Cereal is the perfect breakfast option for lazy mornings. When you don’t have time to fry eggs, tapa and garlic rice or to toast some pandesal and make a batch of hot tsokolate, grabbing a box of cereal and pouring milk into a bowl is most convenient.
What’s easier than just adding milk and not even having to wait? Only not having breakfast is, and that’s not a good start to a day for you or for your officemates (who will be experiencing your crankiness).
But why do most Pinoys still prefer silog breakfasts and other options that require more time and effort than cereal? Perhaps it’s because cereal for breakfast is not in the Filipino culture. Cereal is usually packed as baon (aka chichirya) and eaten without milk. The cereal flavors currently available in the market are also very westernized.
If there are more cereals incorporating Pinoy flavors, would you consider adopting cereal for your morning routine? This abstract idea might have gotten you cringing, but here are 8 Pinoy cereal flavors that deserve imagining.
Many of the chikiting and kids-at-heart usually flock to sari sari stores with one request: Cloud 9. It was the perfect snack to bring to school or to cheer you up after a bad day. Why does something so good have to stay a simple candy bar? Why not make it into cereal to ensure a happy breakfast everyday?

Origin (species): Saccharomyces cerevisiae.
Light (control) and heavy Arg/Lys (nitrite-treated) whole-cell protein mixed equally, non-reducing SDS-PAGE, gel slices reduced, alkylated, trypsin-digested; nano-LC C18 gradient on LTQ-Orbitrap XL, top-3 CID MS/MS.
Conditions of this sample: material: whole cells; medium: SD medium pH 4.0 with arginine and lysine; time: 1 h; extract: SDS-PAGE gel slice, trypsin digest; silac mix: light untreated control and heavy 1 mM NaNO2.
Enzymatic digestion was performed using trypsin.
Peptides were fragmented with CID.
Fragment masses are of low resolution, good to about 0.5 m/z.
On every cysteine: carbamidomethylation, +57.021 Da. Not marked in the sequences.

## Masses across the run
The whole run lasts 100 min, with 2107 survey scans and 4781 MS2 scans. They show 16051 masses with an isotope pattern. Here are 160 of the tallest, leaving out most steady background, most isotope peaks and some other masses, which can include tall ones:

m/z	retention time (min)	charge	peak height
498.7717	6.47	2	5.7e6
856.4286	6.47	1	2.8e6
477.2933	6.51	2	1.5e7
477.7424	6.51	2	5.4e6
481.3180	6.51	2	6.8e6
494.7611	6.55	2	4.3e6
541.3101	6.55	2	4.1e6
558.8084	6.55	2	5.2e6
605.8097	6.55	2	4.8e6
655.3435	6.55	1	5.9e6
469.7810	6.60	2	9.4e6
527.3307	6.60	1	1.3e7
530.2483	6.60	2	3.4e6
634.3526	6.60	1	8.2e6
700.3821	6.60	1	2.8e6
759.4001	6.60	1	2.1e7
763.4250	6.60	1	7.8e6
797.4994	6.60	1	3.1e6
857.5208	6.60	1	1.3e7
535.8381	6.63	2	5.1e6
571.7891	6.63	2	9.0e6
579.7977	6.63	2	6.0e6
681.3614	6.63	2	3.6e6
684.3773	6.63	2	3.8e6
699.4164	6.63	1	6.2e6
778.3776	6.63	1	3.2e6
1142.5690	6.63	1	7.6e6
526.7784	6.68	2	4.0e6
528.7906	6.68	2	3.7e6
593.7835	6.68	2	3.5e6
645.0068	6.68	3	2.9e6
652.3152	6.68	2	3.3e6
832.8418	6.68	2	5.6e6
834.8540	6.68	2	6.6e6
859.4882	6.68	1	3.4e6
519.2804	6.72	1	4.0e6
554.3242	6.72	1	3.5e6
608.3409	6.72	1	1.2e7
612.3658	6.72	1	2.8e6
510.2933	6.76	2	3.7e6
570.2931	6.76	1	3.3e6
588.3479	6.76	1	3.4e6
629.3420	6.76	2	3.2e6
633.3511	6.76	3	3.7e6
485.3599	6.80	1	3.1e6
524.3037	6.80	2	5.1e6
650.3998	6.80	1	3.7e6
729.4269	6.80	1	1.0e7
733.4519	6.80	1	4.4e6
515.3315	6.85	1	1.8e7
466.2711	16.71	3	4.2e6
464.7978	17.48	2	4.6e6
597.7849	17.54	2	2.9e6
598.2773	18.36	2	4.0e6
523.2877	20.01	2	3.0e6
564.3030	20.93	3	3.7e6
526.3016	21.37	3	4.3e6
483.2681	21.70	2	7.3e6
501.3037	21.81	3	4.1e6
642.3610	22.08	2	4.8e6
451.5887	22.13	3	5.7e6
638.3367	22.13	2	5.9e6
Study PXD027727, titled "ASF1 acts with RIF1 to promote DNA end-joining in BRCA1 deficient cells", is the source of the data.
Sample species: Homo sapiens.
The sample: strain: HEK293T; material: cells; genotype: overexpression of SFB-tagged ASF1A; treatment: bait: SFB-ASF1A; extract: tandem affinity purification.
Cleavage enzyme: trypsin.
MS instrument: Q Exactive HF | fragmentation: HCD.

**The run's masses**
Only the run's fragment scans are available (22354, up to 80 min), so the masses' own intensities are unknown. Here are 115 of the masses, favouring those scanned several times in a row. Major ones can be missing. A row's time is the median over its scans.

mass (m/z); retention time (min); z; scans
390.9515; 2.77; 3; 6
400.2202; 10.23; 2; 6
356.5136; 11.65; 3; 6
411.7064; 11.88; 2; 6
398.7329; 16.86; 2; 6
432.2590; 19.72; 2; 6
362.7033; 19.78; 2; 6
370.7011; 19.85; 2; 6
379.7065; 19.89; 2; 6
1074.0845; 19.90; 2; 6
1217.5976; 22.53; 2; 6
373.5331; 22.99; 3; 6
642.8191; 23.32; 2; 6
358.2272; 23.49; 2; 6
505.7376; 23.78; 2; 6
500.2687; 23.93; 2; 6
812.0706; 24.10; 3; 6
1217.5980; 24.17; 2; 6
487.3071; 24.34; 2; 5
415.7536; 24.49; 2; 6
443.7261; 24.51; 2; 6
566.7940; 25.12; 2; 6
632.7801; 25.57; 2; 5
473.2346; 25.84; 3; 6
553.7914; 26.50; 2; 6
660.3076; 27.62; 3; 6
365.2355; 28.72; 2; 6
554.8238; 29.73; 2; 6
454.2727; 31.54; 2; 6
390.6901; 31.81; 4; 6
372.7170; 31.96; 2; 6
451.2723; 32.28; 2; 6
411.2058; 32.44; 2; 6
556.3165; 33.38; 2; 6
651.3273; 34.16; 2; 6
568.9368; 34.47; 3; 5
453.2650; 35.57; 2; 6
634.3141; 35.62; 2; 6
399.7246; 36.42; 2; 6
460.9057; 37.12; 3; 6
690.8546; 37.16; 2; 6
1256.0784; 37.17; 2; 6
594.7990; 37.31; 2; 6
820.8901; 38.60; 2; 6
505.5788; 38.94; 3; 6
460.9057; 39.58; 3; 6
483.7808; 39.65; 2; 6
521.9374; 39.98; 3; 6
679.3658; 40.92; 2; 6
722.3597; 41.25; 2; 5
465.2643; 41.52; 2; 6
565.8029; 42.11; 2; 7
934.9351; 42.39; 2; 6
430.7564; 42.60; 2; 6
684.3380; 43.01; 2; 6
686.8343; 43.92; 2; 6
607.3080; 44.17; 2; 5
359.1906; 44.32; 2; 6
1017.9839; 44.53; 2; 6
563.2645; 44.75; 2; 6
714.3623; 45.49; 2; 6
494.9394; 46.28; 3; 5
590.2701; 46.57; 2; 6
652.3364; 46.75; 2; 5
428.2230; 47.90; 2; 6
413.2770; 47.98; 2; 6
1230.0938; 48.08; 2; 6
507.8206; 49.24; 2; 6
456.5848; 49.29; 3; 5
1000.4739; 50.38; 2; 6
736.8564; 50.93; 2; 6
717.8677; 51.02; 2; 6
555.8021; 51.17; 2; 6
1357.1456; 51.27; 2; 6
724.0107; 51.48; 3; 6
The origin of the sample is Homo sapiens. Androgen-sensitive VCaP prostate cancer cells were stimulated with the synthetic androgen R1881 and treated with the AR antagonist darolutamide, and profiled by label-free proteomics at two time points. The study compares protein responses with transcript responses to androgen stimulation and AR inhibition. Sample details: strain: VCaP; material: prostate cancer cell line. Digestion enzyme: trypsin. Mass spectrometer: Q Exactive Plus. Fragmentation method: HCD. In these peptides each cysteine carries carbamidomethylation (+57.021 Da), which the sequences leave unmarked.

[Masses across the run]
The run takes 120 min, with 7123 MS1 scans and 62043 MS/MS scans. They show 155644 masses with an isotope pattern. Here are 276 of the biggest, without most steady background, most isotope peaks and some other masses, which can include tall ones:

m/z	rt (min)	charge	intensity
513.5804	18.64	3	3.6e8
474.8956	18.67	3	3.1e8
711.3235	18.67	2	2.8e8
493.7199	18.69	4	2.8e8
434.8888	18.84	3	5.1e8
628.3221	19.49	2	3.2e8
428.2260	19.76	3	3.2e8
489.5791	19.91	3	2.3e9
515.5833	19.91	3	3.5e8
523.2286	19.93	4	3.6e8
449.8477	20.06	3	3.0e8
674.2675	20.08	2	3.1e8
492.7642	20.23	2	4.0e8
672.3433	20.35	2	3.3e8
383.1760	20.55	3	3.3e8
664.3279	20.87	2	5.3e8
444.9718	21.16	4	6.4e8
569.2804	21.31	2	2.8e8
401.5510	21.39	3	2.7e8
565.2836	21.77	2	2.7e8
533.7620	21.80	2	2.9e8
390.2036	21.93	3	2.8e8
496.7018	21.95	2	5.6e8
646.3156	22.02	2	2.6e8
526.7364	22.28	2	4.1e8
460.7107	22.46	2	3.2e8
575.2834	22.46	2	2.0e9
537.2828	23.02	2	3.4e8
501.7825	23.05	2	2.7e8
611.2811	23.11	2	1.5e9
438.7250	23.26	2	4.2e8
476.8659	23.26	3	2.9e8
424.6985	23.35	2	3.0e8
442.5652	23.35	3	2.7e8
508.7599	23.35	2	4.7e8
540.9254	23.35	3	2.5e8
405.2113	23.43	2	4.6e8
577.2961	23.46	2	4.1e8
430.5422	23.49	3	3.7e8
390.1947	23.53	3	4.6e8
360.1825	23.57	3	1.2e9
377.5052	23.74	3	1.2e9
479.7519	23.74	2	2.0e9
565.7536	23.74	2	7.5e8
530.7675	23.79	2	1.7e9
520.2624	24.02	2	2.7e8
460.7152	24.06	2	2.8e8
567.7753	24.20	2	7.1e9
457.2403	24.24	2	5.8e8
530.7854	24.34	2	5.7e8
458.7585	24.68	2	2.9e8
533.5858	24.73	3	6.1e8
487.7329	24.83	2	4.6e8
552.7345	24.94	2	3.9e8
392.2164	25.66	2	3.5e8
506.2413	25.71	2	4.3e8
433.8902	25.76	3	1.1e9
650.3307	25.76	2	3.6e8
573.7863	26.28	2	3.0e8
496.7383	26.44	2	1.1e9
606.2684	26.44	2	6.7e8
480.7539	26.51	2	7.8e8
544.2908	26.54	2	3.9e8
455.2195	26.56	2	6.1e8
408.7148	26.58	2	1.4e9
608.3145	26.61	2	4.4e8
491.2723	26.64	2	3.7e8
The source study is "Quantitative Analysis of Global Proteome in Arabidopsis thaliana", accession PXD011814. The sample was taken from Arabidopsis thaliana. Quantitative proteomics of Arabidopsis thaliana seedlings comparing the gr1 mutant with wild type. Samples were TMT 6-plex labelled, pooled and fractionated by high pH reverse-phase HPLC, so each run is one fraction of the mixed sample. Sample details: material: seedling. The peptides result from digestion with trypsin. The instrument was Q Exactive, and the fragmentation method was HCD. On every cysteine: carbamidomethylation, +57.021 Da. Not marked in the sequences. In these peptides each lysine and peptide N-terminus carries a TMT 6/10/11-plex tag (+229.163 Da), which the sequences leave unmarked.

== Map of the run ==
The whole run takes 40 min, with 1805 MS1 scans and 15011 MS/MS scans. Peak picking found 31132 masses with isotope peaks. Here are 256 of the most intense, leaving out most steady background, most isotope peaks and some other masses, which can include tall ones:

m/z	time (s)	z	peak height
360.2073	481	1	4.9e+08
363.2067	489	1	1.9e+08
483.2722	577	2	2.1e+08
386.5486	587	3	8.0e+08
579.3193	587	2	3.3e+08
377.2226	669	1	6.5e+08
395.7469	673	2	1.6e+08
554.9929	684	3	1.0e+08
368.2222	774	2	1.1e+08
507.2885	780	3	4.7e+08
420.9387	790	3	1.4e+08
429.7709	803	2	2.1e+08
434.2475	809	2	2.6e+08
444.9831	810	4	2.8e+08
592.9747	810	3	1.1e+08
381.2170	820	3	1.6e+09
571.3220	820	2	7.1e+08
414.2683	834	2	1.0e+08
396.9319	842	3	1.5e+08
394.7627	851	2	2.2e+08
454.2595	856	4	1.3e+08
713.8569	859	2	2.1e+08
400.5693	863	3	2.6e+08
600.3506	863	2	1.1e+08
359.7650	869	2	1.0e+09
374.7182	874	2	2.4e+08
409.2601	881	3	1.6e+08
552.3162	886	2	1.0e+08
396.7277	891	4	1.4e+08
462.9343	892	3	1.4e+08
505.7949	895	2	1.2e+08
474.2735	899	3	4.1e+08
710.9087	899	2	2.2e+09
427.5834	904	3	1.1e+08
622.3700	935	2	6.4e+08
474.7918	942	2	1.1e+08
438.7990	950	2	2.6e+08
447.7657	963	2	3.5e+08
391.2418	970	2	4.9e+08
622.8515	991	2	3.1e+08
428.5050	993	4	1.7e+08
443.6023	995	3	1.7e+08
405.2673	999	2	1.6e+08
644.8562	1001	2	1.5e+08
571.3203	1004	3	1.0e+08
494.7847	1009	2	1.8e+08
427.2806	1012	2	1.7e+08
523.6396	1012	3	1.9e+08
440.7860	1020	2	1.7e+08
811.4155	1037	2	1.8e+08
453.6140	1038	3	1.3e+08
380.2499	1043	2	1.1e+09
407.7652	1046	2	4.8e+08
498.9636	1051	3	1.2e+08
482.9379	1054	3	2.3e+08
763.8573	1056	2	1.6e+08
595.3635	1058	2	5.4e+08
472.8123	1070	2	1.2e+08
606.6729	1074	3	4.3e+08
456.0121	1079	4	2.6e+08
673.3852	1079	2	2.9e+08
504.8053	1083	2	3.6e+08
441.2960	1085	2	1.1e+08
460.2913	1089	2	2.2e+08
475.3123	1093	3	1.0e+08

If Froot Loops worked, why wouldn’t halo-halo loops? Halo-halo is the tried and trusted combination of ube, mongo, saba or kamote, and other nice things that, when meshed together by evaporated milk, puts a smile on many sweaty Pinoy faces. Although perfect with crushed ice, this concoction could be boxed up in cereal form also, and the Filipino nation would still rejoice.
You can really feel the Christmas spirit when you get a whiff and taste of the puto bumbong served in Churches after simbang gabi. It’s buttery, sticky, and sweet. The toppings of niyog and coconut sugar are good contrasts that make this pleasant experience complete. What if there’s no need to wait for simbang gabi season or to go to Via Mare for this? Someone please box up puto bumbong-flavored cereal with niyog and coconut sugar crumble!
Chocnut’s red and white pinstriped wrapper, rectangular shape and crumbly texture are all too familiar for Pinoys. It’s the ultimate Philippine childhood snack. Being loved by so many, if not all Pinoys, Chocnut has already been used to make cookies, cheesecakes, and cakes. Isn’t it about time to make it into cereal? That’s a cereal flavor that will surely get most, if not all, Pinoys going wild.
Any suggestions for more Pinoy cereal flavors you’d like to see in the market? Share away in the Comments Section!